Martin Bresnick
Prayers Remain Forever
An exciting recording [that] should be a revelation to those who don’t know his work.
—New York Times
Each of this disc's works...speak eloquently and powerfully...Highly recommended.
Best New Music 2014: A superb collection of recent chamber works, beautifully played.
Powerful music by one of the great voices of his generation.
—Robert Carl, Fanfare

This CD presents the premiere studio recordings of six recent chamber works from Martin Bresnick, “a major voice” with “a catalog of vibrant, varied and respected works” (The New York Times).

Heartfelt, intimate, and very moving
—David Lang

In the CD’s Introduction, David Lang, co-founder of Bang On a Can and winner of the 2008 Pulitzer Prize for Music, writes, “this heartfelt, intimate, and very moving CD… is made of works that go deeper than what I was expecting, that become more personal. The pieces spring from the same territory as many of his other works, but they become somehow much more introspective, and they go someplace much darker. They are more painful, more mortal.”

The CD features leading new music performers, including Lisa Moore, the founding pianist for the Bang On A Can All-Stars and “New York’s queen of avant-garde piano” (The New Yorker), and cellist Ashley Bathgate, praised for her “rich tone, fluid dynamics and imaginative phrasing” (The New York Times) and a member of the Bang on a Can All-Stars.

The powerful title work (2011, for piano and cello) is inspired by the poem Gods Come and Go, Prayers Remain Forever, by the Israeli poet Yehuda Amichai. A concert performance by Moore and Bathgate was praised in Lucid Culture: “A plaintively elegiac, part minimalist, part neoromantic work, as it expanded from a simple chromatic motif, a sense of longing became anguish and then descended to a brooding, defeated atmosphere, the cello and piano switching roles back and forth from murky hypnotics to bitterly rising phrases, with a particularly haunting solo passage from Bathgate… the duo played as a singleminded voice.”

Here’s a live performance excerpt of Prayers Remain Forever:

The smoothly flowing Ishi’s Song (2012, for piano) was inspired by Ishi, the last survivor of the Yahi Indians, who were decimated to extinction at the end of the 19th century. Ishi was the last native speaker of the Yahi-Yana language, and the opening melody of the piece was taken from a recording of Ishi singing what he called “The Maidu Doctor’s Song.”

The haunting, motoric A Message From the Emperor (2010, for two speaking percussionists) is based on an eponymous Kafka parable, in which a glorious being sends an important message, just for you, which can never be delivered. Bresnick remarks that we have lived on our planet for many years, waiting for a message that finally reveals the reason for our mortality and the sorrow and suffering that is our common fate.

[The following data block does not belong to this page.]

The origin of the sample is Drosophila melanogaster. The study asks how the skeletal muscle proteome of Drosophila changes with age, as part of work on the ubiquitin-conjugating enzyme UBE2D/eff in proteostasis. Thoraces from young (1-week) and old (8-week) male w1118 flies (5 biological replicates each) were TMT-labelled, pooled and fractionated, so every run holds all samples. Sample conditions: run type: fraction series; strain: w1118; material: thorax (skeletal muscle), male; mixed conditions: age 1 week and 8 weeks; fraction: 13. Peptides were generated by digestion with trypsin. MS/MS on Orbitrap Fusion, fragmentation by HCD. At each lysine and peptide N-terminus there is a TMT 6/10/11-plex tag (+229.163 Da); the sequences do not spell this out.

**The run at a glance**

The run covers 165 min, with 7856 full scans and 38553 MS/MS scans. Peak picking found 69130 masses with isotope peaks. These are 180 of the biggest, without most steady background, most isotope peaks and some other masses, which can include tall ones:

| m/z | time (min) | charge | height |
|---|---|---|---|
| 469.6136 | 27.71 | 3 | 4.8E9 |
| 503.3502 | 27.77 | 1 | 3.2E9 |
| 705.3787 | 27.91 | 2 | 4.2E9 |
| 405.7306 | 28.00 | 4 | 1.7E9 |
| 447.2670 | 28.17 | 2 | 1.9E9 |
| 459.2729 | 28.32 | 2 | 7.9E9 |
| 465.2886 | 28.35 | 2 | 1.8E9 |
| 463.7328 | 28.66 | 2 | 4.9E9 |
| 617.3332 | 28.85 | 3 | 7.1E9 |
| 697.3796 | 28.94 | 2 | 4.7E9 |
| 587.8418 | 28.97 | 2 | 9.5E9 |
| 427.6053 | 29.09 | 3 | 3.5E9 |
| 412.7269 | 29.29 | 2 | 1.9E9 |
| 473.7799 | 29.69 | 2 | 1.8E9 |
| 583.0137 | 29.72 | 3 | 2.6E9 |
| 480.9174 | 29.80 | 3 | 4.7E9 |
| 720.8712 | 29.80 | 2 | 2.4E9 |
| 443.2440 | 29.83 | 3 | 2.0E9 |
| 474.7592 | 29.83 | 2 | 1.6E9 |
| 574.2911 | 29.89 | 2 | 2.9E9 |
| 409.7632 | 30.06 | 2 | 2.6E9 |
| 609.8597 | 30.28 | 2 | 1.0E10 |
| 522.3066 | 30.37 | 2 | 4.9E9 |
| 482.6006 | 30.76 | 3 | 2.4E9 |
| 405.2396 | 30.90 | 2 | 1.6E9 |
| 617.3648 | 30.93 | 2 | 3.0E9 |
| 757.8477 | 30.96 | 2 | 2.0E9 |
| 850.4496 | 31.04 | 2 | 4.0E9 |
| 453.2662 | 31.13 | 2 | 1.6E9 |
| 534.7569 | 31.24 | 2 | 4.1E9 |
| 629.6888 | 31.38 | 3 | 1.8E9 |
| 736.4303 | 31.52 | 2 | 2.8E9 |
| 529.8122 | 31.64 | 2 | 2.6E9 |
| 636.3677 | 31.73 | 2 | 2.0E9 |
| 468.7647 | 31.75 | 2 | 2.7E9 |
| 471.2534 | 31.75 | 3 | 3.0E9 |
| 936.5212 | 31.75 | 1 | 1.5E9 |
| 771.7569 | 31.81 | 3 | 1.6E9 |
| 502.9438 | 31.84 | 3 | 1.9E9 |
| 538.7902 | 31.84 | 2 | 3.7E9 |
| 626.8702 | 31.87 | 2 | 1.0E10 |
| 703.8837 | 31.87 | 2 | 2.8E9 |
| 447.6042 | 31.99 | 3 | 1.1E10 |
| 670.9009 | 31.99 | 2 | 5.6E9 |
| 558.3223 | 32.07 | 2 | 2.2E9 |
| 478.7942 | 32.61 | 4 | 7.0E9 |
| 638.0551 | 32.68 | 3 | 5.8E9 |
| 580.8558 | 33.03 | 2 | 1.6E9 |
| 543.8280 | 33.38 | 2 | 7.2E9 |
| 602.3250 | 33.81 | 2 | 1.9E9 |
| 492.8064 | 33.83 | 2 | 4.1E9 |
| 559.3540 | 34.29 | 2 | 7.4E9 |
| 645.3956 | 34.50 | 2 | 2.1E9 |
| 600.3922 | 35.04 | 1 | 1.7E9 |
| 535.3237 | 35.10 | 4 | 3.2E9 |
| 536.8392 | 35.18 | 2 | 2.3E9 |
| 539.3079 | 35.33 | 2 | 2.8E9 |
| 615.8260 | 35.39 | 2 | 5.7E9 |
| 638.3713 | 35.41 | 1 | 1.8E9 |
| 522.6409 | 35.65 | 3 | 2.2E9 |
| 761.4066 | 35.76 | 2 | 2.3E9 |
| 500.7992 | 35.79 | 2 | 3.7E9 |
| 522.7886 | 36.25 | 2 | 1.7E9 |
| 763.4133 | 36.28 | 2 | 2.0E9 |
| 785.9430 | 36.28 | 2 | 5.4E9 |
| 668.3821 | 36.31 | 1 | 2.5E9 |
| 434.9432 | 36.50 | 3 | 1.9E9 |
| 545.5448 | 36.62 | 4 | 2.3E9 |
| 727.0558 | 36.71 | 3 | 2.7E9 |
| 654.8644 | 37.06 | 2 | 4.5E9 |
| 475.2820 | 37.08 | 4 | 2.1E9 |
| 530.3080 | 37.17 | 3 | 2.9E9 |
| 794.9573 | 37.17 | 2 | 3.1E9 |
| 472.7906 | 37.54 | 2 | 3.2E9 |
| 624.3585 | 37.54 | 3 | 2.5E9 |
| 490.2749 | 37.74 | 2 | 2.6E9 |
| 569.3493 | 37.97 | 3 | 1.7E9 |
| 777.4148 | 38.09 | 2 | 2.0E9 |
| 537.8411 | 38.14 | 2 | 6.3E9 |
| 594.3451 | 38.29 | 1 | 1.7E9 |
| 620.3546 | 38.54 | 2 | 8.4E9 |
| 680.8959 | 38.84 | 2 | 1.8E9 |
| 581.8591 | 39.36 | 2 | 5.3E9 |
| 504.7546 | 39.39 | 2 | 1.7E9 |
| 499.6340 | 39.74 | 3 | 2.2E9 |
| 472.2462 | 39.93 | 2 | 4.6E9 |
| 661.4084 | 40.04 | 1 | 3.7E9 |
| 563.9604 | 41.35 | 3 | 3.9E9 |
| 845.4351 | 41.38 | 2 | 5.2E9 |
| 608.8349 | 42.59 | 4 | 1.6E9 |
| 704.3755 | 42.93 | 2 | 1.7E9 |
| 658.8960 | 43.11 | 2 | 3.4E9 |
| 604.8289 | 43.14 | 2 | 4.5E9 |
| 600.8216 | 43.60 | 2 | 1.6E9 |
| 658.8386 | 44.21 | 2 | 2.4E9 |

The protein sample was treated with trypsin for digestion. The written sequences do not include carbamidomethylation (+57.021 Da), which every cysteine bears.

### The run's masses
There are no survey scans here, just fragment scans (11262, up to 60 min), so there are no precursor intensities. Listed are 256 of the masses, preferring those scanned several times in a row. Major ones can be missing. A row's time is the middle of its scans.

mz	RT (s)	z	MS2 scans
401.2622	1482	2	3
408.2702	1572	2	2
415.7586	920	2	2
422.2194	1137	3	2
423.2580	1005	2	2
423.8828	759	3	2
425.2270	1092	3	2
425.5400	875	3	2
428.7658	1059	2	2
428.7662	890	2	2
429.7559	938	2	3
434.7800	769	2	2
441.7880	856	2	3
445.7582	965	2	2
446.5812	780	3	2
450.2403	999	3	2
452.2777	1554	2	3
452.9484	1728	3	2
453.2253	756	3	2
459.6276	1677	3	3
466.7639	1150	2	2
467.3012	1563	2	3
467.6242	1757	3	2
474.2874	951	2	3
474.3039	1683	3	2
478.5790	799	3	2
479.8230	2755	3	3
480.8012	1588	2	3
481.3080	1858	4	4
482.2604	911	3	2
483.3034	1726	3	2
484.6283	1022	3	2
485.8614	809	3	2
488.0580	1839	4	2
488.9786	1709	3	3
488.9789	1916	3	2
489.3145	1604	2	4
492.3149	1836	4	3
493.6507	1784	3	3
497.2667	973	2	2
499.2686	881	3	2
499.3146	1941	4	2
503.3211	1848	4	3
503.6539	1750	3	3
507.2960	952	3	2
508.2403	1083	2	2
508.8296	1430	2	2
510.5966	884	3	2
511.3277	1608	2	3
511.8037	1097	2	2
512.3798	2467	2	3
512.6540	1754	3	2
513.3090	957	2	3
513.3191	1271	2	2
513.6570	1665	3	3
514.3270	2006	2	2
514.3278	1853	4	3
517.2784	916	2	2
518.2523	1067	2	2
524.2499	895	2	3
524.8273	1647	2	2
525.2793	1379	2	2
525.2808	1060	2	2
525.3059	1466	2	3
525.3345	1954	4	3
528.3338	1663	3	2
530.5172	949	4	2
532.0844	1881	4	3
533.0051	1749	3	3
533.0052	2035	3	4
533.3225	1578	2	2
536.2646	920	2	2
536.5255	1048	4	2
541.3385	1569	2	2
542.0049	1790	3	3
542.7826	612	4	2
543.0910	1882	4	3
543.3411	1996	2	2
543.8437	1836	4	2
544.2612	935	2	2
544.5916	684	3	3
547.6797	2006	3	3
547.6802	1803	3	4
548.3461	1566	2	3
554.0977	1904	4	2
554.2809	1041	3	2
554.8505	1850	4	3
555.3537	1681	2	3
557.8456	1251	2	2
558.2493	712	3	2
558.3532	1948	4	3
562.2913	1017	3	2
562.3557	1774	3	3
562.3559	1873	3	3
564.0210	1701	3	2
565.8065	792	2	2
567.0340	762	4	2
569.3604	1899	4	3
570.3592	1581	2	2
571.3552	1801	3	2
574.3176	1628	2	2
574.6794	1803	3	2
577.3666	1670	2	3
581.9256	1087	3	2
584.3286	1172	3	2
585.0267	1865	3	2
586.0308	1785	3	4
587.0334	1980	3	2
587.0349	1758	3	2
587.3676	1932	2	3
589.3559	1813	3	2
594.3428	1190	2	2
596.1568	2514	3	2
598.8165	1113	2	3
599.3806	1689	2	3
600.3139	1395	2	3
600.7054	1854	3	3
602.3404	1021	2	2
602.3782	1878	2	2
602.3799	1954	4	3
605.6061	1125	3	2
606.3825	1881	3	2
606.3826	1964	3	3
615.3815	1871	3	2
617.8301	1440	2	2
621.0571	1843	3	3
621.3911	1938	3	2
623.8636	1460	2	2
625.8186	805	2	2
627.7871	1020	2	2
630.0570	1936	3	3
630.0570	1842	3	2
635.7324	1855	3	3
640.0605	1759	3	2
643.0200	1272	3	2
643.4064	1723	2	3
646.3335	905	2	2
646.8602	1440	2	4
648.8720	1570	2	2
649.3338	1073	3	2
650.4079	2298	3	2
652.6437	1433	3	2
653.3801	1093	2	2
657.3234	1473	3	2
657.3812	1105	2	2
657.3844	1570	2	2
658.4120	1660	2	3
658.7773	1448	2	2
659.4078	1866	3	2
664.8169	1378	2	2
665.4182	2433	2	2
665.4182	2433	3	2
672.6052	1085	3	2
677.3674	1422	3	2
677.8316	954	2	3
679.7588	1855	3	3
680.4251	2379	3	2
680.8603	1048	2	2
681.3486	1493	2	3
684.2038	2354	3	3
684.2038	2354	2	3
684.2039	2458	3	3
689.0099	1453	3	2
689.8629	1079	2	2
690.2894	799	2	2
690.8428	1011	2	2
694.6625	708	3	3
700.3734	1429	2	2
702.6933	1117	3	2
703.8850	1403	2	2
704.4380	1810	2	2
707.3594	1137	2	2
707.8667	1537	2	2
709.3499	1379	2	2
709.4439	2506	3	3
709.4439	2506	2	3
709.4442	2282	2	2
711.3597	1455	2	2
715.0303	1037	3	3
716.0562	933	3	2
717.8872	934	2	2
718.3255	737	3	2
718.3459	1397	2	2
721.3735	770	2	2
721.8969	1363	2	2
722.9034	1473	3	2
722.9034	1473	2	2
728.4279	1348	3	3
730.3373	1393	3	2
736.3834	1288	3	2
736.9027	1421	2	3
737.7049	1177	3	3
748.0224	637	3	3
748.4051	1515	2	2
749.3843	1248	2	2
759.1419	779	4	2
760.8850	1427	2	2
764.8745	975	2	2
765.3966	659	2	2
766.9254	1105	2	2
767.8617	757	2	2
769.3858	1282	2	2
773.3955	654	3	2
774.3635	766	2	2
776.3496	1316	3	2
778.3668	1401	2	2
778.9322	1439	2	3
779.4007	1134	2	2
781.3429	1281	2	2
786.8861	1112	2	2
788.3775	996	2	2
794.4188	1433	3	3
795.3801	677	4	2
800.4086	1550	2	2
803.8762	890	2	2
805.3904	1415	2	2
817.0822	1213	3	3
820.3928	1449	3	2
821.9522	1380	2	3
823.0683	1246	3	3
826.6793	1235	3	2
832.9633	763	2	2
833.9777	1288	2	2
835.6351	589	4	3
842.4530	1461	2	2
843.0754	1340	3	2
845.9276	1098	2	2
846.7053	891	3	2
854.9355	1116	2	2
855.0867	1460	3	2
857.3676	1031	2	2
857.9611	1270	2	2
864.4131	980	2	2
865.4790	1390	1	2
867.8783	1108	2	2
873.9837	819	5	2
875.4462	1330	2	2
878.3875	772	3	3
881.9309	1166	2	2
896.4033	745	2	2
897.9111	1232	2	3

The attractively delicate Josephine The Singer (2011, for violin) is also based on a Kafka story, his last written work “Josephine the Singer or the Mouse People.” Bresnick comments that this short story is a “prescient mediation both on divas and art, but also what might be the future of the Jews as a persecuted minority in Europe.”

The wistful Strange Devotion (2010, for piano) is inspired by an enigmatic etching in Francisco de Goya’s great Disasters of War sequence. The artist gazes with skeptical compassion at a group of Spanish people praying to a donkey that pulls a bier with a corpse. Bresnick feels that the “donkey’s mute yet somehow knowing expression seems to reveal both the sincerity and futility of the people’s unquestioning faith.”

Lang notes the CD’s works explore the equilibrium “between the living and the dead, the mortal and the immortal, the forgotten and the unforgettable.” He concludes, “The piece that exemplifies this most powerfully is Going Home – Vysoke, My Jerusalem. It was written in the aftermath a journey Bresnick took to the small Russian-Polish town where his mother was born, and where generations of his forebears had lived. He had heard stories about it all his life – the broken house, the ruined synagogue. The stories had told him where to find them. The music tells us how to remember.”

About Martin Bresnick

“Martin Bresnick is one of the great pragmatists in contemporary music,
a composer who will use any sound as long as it speaks vividly
and makes narrative sense.”
– Alex Ross, The New Yorker

Bresnick’s music has been performed by the Chicago Symphony, San Francisco Symphony, St. Paul Chamber Orchestra, The Chamber Music Society of Lincoln Center, Da Capo Chamber Players, and the Bang on A Can All Stars. He has received commissions from the Koussevitzky Foundation, Meet-the- Composer, National Endowment for the Arts, Fromm Foundation, and Chamber Music America. His many prizes include: Fulbright Fellowship, Rome Prize Fellowship, MacDowell Colony Fellowship, American Academy In Rome Composer-in Residence, Berlin Prize Fellow, and a Guggenheim Fellowship.Presently Professor of Composition and Coordinator of the Composition Department at the Yale School of Music, Bresnick is widely recognized as an influential teacher of composition.